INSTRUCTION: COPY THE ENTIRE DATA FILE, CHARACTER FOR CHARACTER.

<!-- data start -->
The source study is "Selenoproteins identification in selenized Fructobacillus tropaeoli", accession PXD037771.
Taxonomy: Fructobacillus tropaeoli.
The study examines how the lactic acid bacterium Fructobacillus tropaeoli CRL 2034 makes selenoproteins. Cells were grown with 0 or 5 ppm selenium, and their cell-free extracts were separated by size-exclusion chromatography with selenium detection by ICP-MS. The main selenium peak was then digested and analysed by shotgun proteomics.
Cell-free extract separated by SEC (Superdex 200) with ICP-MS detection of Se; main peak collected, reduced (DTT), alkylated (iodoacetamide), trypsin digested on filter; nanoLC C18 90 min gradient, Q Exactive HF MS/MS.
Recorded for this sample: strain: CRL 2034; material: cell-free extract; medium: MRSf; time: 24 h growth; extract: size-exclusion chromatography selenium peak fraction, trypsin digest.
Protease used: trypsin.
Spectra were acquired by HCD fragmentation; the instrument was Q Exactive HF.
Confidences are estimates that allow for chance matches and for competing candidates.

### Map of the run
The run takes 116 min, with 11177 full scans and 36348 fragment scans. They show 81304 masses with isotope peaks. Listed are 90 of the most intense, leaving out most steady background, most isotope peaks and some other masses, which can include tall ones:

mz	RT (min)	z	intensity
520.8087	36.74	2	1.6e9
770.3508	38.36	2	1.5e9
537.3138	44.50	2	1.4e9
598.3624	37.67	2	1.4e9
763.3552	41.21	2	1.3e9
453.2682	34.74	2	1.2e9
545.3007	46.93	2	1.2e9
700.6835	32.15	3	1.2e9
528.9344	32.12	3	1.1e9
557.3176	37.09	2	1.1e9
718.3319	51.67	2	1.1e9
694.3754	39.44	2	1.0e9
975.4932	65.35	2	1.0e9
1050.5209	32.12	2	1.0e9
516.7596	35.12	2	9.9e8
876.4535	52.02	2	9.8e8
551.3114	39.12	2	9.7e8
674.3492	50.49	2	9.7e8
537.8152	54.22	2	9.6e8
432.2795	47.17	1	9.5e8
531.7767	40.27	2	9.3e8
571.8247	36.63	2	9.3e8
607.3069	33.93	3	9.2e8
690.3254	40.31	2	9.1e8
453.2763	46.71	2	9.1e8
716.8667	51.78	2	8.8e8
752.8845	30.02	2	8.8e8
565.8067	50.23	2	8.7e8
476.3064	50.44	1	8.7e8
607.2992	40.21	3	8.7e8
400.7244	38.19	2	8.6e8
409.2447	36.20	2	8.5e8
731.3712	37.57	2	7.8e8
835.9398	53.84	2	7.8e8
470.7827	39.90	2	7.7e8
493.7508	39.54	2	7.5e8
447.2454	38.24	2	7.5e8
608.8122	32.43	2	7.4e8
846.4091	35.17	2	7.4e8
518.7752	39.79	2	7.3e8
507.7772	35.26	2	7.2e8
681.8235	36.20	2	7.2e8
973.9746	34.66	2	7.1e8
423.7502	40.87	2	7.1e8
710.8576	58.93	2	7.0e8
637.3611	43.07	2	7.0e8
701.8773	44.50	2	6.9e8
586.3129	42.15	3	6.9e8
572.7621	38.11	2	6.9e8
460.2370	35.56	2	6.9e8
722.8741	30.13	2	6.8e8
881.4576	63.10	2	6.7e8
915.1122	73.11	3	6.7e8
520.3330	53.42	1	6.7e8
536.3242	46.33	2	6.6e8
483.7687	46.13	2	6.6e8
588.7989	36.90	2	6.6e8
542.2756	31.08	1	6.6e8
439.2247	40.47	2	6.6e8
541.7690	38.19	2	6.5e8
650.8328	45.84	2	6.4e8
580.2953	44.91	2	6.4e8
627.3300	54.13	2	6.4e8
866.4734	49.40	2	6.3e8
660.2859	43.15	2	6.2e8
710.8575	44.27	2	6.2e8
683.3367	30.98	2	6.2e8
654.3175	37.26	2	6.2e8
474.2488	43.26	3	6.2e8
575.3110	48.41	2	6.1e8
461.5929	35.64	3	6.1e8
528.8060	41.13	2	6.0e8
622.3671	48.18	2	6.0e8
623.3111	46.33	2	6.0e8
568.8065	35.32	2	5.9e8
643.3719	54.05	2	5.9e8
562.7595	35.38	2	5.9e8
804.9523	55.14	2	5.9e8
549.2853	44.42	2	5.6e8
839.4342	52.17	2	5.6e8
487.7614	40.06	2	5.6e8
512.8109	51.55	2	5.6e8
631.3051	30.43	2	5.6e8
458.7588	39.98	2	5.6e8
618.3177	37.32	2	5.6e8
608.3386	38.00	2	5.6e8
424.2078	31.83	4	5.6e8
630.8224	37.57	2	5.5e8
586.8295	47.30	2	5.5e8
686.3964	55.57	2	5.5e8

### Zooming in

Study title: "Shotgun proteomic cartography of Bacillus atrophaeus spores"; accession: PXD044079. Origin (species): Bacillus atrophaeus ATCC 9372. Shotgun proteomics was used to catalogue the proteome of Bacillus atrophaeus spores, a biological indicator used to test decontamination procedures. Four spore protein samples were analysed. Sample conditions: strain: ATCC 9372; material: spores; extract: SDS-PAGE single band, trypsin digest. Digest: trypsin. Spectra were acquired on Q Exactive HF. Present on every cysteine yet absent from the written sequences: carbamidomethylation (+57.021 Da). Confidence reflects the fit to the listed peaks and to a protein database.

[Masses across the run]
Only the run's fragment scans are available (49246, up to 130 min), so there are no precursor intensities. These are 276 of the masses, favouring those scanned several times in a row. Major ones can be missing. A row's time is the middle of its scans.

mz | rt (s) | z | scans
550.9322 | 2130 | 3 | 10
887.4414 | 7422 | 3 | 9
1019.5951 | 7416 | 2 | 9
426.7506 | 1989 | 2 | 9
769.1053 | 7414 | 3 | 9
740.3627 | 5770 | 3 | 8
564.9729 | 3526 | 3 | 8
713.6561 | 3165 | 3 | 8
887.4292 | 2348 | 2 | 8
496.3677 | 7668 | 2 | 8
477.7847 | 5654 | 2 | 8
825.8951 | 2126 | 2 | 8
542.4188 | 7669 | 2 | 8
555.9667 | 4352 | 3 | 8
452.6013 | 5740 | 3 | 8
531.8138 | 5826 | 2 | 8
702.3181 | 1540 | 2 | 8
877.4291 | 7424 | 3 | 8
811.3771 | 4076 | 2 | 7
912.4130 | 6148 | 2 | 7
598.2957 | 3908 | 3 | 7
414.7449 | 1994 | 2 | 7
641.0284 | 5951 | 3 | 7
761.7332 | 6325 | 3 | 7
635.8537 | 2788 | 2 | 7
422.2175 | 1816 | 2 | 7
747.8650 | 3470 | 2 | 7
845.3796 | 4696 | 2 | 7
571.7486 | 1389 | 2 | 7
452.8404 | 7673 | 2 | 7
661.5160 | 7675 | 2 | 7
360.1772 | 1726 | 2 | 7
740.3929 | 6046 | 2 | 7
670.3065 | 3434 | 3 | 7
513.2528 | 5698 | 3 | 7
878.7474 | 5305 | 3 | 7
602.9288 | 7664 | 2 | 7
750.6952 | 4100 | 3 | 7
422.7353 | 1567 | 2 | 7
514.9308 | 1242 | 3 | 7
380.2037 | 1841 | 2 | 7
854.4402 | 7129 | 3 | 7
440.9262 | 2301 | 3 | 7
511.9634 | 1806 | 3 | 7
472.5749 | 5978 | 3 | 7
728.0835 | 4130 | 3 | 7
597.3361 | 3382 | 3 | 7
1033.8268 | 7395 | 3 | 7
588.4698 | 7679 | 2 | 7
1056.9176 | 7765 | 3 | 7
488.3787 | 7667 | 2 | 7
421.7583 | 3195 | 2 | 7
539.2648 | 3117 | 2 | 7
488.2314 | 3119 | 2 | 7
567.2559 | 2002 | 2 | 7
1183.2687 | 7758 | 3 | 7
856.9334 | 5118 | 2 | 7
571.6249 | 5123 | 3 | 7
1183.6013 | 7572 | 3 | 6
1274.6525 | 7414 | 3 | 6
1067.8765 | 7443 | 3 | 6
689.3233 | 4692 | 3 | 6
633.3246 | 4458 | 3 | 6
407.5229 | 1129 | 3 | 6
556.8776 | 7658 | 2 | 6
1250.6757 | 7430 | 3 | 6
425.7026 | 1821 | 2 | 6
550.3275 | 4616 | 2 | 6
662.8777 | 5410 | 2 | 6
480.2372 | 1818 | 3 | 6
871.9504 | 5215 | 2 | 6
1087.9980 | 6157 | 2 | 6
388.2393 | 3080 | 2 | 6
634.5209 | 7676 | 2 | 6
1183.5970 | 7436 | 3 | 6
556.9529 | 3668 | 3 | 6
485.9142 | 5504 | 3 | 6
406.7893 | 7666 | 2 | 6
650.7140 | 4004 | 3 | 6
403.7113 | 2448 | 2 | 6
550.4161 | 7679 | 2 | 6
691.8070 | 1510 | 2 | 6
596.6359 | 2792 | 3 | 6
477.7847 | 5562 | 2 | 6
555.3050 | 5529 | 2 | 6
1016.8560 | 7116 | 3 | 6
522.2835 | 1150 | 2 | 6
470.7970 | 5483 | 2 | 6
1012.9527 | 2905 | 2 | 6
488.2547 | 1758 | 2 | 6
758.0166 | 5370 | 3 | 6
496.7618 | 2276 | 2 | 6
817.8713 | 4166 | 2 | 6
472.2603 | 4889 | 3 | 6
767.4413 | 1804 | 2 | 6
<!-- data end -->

The source study is "Selenoproteins identification in selenized Fructobacillus tropaeoli", accession PXD037771.
Taxonomy: Fructobacillus tropaeoli.
The study examines how the lactic acid bacterium Fructobacillus tropaeoli CRL 2034 makes selenoproteins. Cells were grown with 0 or 5 ppm selenium, and their cell-free extracts were separated by size-exclusion chromatography with selenium detection by ICP-MS. The main selenium peak was then digested and analysed by shotgun proteomics.
Cell-free extract separated by SEC (Superdex 200) with ICP-MS detection of Se; main peak collected, reduced (DTT), alkylated (iodoacetamide), trypsin digested on filter; nanoLC C18 90 min gradient, Q Exactive HF MS/MS.
Recorded for this sample: strain: CRL 2034; material: cell-free extract; medium: MRSf; time: 24 h growth; extract: size-exclusion chromatography selenium peak fraction, trypsin digest.
Protease used: trypsin.
Spectra were acquired by HCD fragmentation; the instrument was Q Exactive HF.
Confidences are estimates that allow for chance matches and for competing candidates.

### Map of the run
The run takes 116 min, with 11177 full scans and 36348 fragment scans. They show 81304 masses with isotope peaks. Listed are 90 of the most intense, leaving out most steady background, most isotope peaks and some other masses, which can include tall ones:

mz	RT (min)	z	intensity
520.8087	36.74	2	1.6e9
770.3508	38.36	2	1.5e9
537.3138	44.50	2	1.4e9
598.3624	37.67	2	1.4e9
763.3552	41.21	2	1.3e9
453.2682	34.74	2	1.2e9
545.3007	46.93	2	1.2e9
700.6835	32.15	3	1.2e9
528.9344	32.12	3	1.1e9
557.3176	37.09	2	1.1e9
718.3319	51.67	2	1.1e9
694.3754	39.44	2	1.0e9
975.4932	65.35	2	1.0e9
1050.5209	32.12	2	1.0e9
516.7596	35.12	2	9.9e8
876.4535	52.02	2	9.8e8
551.3114	39.12	2	9.7e8
674.3492	50.49	2	9.7e8
537.8152	54.22	2	9.6e8
432.2795	47.17	1	9.5e8
531.7767	40.27	2	9.3e8
571.8247	36.63	2	9.3e8
607.3069	33.93	3	9.2e8
690.3254	40.31	2	9.1e8
453.2763	46.71	2	9.1e8
716.8667	51.78	2	8.8e8
752.8845	30.02	2	8.8e8
565.8067	50.23	2	8.7e8
476.3064	50.44	1	8.7e8
607.2992	40.21	3	8.7e8
400.7244	38.19	2	8.6e8
409.2447	36.20	2	8.5e8
731.3712	37.57	2	7.8e8
835.9398	53.84	2	7.8e8
470.7827	39.90	2	7.7e8
493.7508	39.54	2	7.5e8
447.2454	38.24	2	7.5e8
608.8122	32.43	2	7.4e8
846.4091	35.17	2	7.4e8
518.7752	39.79	2	7.3e8
507.7772	35.26	2	7.2e8
681.8235	36.20	2	7.2e8
973.9746	34.66	2	7.1e8
423.7502	40.87	2	7.1e8
710.8576	58.93	2	7.0e8
637.3611	43.07	2	7.0e8
701.8773	44.50	2	6.9e8
586.3129	42.15	3	6.9e8
572.7621	38.11	2	6.9e8
460.2370	35.56	2	6.9e8
722.8741	30.13	2	6.8e8
881.4576	63.10	2	6.7e8
915.1122	73.11	3	6.7e8
520.3330	53.42	1	6.7e8
536.3242	46.33	2	6.6e8
483.7687	46.13	2	6.6e8
588.7989	36.90	2	6.6e8
542.2756	31.08	1	6.6e8
439.2247	40.47	2	6.6e8
541.7690	38.19	2	6.5e8
650.8328	45.84	2	6.4e8
580.2953	44.91	2	6.4e8
627.3300	54.13	2	6.4e8
866.4734	49.40	2	6.3e8
660.2859	43.15	2	6.2e8
710.8575	44.27	2	6.2e8
683.3367	30.98	2	6.2e8
654.3175	37.26	2	6.2e8
474.2488	43.26	3	6.2e8
575.3110	48.41	2	6.1e8
461.5929	35.64	3	6.1e8
528.8060	41.13	2	6.0e8
622.3671	48.18	2	6.0e8
623.3111	46.33	2	6.0e8
568.8065	35.32	2	5.9e8
643.3719	54.05	2	5.9e8
562.7595	35.38	2	5.9e8
804.9523	55.14	2	5.9e8
549.2853	44.42	2	5.6e8
839.4342	52.17	2	5.6e8
487.7614	40.06	2	5.6e8
512.8109	51.55	2	5.6e8
631.3051	30.43	2	5.6e8
458.7588	39.98	2	5.6e8
618.3177	37.32	2	5.6e8
608.3386	38.00	2	5.6e8
424.2078	31.83	4	5.6e8
630.8224	37.57	2	5.5e8
586.8295	47.30	2	5.5e8
686.3964	55.57	2	5.5e8

### Zooming in

Study title: "Shotgun proteomic cartography of Bacillus atrophaeus spores"; accession: PXD044079. Origin (species): Bacillus atrophaeus ATCC 9372. Shotgun proteomics was used to catalogue the proteome of Bacillus atrophaeus spores, a biological indicator used to test decontamination procedures. Four spore protein samples were analysed. Sample conditions: strain: ATCC 9372; material: spores; extract: SDS-PAGE single band, trypsin digest. Digest: trypsin. Spectra were acquired on Q Exactive HF. Present on every cysteine yet absent from the written sequences: carbamidomethylation (+57.021 Da). Confidence reflects the fit to the listed peaks and to a protein database.

[Masses across the run]
Only the run's fragment scans are available (49246, up to 130 min), so there are no precursor intensities. These are 276 of the masses, favouring those scanned several times in a row. Major ones can be missing. A row's time is the middle of its scans.

mz | rt (s) | z | scans
550.9322 | 2130 | 3 | 10
887.4414 | 7422 | 3 | 9
1019.5951 | 7416 | 2 | 9
426.7506 | 1989 | 2 | 9
769.1053 | 7414 | 3 | 9
740.3627 | 5770 | 3 | 8
564.9729 | 3526 | 3 | 8
713.6561 | 3165 | 3 | 8
887.4292 | 2348 | 2 | 8
496.3677 | 7668 | 2 | 8
477.7847 | 5654 | 2 | 8
825.8951 | 2126 | 2 | 8
542.4188 | 7669 | 2 | 8
555.9667 | 4352 | 3 | 8
452.6013 | 5740 | 3 | 8
531.8138 | 5826 | 2 | 8
702.3181 | 1540 | 2 | 8
877.4291 | 7424 | 3 | 8
811.3771 | 4076 | 2 | 7
912.4130 | 6148 | 2 | 7
598.2957 | 3908 | 3 | 7
414.7449 | 1994 | 2 | 7
641.0284 | 5951 | 3 | 7
761.7332 | 6325 | 3 | 7
635.8537 | 2788 | 2 | 7
422.2175 | 1816 | 2 | 7
747.8650 | 3470 | 2 | 7
845.3796 | 4696 | 2 | 7
571.7486 | 1389 | 2 | 7
452.8404 | 7673 | 2 | 7
661.5160 | 7675 | 2 | 7
360.1772 | 1726 | 2 | 7
740.3929 | 6046 | 2 | 7
670.3065 | 3434 | 3 | 7
513.2528 | 5698 | 3 | 7
878.7474 | 5305 | 3 | 7
602.9288 | 7664 | 2 | 7
750.6952 | 4100 | 3 | 7
422.7353 | 1567 | 2 | 7
514.9308 | 1242 | 3 | 7
380.2037 | 1841 | 2 | 7
854.4402 | 7129 | 3 | 7
440.9262 | 2301 | 3 | 7
511.9634 | 1806 | 3 | 7
472.5749 | 5978 | 3 | 7
728.0835 | 4130 | 3 | 7
597.3361 | 3382 | 3 | 7
1033.8268 | 7395 | 3 | 7
588.4698 | 7679 | 2 | 7
1056.9176 | 7765 | 3 | 7
488.3787 | 7667 | 2 | 7
421.7583 | 3195 | 2 | 7
539.2648 | 3117 | 2 | 7
488.2314 | 3119 | 2 | 7
567.2559 | 2002 | 2 | 7
1183.2687 | 7758 | 3 | 7
856.9334 | 5118 | 2 | 7
571.6249 | 5123 | 3 | 7
1183.6013 | 7572 | 3 | 6
1274.6525 | 7414 | 3 | 6
1067.8765 | 7443 | 3 | 6
689.3233 | 4692 | 3 | 6
633.3246 | 4458 | 3 | 6
407.5229 | 1129 | 3 | 6
556.8776 | 7658 | 2 | 6
1250.6757 | 7430 | 3 | 6
425.7026 | 1821 | 2 | 6
550.3275 | 4616 | 2 | 6
662.8777 | 5410 | 2 | 6
480.2372 | 1818 | 3 | 6
871.9504 | 5215 | 2 | 6
1087.9980 | 6157 | 2 | 6
388.2393 | 3080 | 2 | 6
634.5209 | 7676 | 2 | 6
1183.5970 | 7436 | 3 | 6
556.9529 | 3668 | 3 | 6
485.9142 | 5504 | 3 | 6
406.7893 | 7666 | 2 | 6
650.7140 | 4004 | 3 | 6
403.7113 | 2448 | 2 | 6
550.4161 | 7679 | 2 | 6
691.8070 | 1510 | 2 | 6
596.6359 | 2792 | 3 | 6
477.7847 | 5562 | 2 | 6
555.3050 | 5529 | 2 | 6
1016.8560 | 7116 | 3 | 6
522.2835 | 1150 | 2 | 6
470.7970 | 5483 | 2 | 6
1012.9527 | 2905 | 2 | 6
488.2547 | 1758 | 2 | 6
758.0166 | 5370 | 3 | 6
496.7618 | 2276 | 2 | 6
817.8713 | 4166 | 2 | 6
472.2603 | 4889 | 3 | 6
767.4413 | 1804 | 2 | 6